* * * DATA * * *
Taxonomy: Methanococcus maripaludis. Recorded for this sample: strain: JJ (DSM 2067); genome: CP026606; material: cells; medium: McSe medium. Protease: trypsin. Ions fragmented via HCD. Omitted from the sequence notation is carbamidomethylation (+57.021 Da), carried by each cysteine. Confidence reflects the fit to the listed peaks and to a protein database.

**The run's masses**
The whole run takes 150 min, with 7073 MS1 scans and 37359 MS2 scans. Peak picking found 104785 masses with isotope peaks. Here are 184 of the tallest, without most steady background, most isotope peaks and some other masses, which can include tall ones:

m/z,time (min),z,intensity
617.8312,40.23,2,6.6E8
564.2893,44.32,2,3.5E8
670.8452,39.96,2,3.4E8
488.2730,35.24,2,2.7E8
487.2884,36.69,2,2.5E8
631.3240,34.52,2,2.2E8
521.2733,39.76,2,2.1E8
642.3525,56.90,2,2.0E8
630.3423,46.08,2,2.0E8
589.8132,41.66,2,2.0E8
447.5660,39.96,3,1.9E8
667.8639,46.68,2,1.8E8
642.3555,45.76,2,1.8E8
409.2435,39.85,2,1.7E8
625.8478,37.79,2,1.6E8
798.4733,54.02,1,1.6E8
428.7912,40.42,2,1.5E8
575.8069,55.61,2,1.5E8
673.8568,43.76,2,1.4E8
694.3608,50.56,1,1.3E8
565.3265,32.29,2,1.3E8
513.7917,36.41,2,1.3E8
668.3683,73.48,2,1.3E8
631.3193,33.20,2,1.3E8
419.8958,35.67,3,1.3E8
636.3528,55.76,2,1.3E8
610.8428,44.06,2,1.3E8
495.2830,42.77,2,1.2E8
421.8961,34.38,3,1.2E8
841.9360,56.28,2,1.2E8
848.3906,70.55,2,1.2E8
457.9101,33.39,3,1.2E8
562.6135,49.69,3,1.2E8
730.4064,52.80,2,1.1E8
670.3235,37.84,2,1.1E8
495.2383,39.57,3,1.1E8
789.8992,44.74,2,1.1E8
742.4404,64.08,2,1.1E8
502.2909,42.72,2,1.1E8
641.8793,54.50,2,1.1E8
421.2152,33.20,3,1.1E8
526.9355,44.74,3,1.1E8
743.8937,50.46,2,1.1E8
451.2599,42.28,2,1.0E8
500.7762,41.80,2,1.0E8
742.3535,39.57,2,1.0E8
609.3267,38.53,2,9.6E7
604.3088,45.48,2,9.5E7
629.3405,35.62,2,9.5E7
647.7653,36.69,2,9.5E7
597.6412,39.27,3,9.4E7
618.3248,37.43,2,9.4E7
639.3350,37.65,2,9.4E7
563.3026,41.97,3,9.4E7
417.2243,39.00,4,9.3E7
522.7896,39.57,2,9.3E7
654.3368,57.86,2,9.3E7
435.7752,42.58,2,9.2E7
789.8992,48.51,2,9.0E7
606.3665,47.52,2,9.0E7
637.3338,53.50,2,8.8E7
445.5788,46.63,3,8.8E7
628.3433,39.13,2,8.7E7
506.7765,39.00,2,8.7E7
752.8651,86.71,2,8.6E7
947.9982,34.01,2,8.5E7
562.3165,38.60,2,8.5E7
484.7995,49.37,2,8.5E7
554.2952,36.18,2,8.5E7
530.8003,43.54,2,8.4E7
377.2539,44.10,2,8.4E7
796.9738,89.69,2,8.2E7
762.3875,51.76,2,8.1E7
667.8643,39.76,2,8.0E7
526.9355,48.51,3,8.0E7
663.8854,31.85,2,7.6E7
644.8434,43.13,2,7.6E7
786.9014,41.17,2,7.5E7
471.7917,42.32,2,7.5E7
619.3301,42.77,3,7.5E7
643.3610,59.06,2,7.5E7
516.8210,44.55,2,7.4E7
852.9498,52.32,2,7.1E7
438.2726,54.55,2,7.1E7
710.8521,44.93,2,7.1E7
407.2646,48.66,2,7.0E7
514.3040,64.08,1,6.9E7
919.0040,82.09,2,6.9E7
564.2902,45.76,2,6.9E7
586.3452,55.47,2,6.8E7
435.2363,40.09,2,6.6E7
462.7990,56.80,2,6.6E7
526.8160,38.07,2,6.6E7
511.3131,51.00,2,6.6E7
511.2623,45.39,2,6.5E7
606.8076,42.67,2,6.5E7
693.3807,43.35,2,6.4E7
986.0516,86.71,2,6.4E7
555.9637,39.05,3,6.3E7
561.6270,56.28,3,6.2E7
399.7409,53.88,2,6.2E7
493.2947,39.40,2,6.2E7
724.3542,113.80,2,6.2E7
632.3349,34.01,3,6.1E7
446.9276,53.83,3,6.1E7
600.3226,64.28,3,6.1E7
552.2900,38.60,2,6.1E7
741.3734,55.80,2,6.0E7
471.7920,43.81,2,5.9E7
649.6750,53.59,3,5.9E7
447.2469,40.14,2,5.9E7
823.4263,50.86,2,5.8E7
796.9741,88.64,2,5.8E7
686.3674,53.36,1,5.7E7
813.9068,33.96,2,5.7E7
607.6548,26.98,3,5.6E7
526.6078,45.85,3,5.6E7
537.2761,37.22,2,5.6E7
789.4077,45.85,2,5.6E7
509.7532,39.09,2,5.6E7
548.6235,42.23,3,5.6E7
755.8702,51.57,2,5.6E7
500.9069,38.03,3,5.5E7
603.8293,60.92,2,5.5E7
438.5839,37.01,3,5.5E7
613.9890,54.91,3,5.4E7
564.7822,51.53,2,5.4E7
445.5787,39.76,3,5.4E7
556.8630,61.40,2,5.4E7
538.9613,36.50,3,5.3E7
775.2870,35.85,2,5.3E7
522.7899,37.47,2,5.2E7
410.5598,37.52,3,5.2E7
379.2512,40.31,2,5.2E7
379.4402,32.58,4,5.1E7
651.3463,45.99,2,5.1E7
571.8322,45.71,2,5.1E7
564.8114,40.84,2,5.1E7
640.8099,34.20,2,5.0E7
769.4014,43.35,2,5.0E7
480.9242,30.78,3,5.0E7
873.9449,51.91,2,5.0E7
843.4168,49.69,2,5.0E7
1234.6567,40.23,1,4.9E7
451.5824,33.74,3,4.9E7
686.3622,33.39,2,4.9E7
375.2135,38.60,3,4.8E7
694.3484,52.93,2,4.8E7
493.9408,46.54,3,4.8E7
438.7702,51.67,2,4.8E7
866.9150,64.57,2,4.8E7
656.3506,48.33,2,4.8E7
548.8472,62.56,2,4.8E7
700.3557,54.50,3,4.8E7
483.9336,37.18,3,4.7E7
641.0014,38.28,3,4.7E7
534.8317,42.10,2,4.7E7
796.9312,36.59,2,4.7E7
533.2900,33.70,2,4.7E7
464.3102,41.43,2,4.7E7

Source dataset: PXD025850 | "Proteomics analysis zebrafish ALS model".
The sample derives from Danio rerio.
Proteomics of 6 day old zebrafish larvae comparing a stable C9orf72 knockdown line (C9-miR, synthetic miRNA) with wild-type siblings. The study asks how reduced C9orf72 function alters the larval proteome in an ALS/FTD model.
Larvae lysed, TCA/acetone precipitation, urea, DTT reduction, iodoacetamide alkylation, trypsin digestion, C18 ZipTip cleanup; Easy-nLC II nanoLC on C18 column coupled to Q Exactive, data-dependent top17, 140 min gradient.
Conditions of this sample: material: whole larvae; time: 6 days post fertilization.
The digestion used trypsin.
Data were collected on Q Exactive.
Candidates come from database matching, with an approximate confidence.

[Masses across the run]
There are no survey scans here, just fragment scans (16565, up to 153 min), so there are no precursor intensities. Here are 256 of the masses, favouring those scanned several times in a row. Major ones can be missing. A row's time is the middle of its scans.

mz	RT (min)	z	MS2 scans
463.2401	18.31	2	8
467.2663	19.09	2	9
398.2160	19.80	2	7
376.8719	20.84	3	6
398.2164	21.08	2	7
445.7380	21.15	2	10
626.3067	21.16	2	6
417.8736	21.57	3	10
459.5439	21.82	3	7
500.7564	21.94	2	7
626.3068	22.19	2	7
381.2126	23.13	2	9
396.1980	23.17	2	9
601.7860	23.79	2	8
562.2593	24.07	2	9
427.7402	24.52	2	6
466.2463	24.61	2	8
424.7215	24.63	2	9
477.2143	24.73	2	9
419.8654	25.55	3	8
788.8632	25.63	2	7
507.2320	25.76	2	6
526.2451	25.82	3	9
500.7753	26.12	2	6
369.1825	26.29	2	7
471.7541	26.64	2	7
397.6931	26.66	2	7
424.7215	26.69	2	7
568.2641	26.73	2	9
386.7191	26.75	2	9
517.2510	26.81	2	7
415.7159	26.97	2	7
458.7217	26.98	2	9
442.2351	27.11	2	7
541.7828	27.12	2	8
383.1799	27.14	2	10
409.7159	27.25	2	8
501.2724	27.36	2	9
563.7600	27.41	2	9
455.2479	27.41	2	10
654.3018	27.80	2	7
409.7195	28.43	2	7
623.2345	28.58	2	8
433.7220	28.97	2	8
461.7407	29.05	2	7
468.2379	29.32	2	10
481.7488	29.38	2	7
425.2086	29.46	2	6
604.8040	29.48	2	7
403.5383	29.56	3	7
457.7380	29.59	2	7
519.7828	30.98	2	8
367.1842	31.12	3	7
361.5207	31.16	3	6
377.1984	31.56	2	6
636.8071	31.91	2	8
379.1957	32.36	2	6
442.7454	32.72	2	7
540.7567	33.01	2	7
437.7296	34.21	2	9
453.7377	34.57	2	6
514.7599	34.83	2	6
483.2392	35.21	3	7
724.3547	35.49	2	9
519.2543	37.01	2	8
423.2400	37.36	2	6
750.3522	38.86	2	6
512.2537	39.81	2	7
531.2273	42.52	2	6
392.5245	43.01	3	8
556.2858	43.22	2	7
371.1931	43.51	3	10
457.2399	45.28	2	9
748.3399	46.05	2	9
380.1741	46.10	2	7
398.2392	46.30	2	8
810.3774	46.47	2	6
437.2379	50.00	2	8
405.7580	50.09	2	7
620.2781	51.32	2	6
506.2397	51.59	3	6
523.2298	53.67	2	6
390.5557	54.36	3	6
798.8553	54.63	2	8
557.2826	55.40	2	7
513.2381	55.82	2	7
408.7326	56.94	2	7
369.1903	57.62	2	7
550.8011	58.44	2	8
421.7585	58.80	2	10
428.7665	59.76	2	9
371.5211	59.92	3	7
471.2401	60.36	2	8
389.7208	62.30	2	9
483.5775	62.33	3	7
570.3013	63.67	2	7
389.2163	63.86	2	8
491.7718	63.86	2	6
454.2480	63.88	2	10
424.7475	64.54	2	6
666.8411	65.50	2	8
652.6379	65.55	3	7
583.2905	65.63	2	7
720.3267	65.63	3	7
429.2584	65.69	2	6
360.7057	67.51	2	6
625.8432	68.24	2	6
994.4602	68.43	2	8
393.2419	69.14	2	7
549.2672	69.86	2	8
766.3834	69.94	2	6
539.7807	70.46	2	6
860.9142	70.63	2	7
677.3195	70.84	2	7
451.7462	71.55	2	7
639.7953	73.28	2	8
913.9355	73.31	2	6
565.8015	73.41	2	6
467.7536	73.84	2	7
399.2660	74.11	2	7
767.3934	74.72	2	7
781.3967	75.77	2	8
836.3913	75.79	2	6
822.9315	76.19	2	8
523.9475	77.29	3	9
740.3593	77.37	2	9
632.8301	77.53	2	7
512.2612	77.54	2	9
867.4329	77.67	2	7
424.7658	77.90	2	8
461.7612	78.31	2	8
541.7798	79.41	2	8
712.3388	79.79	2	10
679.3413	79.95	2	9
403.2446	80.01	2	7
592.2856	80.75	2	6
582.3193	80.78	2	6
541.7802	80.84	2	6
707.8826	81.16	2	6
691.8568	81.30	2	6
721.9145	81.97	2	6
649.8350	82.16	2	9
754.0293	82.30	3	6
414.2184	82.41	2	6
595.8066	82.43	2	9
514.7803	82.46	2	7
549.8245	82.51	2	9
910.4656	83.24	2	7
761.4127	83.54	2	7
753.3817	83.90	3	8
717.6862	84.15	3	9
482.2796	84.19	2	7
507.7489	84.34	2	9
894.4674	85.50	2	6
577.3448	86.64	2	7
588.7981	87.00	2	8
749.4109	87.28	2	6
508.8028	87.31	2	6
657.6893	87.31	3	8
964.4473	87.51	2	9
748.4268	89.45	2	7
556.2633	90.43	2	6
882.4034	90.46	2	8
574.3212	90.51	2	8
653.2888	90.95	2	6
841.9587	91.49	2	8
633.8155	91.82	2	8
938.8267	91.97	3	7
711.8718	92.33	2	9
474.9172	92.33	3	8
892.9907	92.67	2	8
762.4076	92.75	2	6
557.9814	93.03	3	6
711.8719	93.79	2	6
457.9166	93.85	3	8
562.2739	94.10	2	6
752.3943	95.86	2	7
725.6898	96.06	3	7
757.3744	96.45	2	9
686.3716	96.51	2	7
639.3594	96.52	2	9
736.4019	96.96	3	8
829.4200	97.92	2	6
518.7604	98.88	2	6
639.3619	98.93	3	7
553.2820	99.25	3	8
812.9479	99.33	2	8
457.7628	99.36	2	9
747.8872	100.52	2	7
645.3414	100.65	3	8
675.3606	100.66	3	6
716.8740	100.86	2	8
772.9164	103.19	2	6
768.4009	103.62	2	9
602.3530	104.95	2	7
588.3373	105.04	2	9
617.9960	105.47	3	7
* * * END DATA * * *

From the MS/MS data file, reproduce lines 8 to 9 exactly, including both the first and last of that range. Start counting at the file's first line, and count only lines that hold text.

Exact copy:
488.2730,35.24,2,2.7E8
487.2884,36.69,2,2.5E8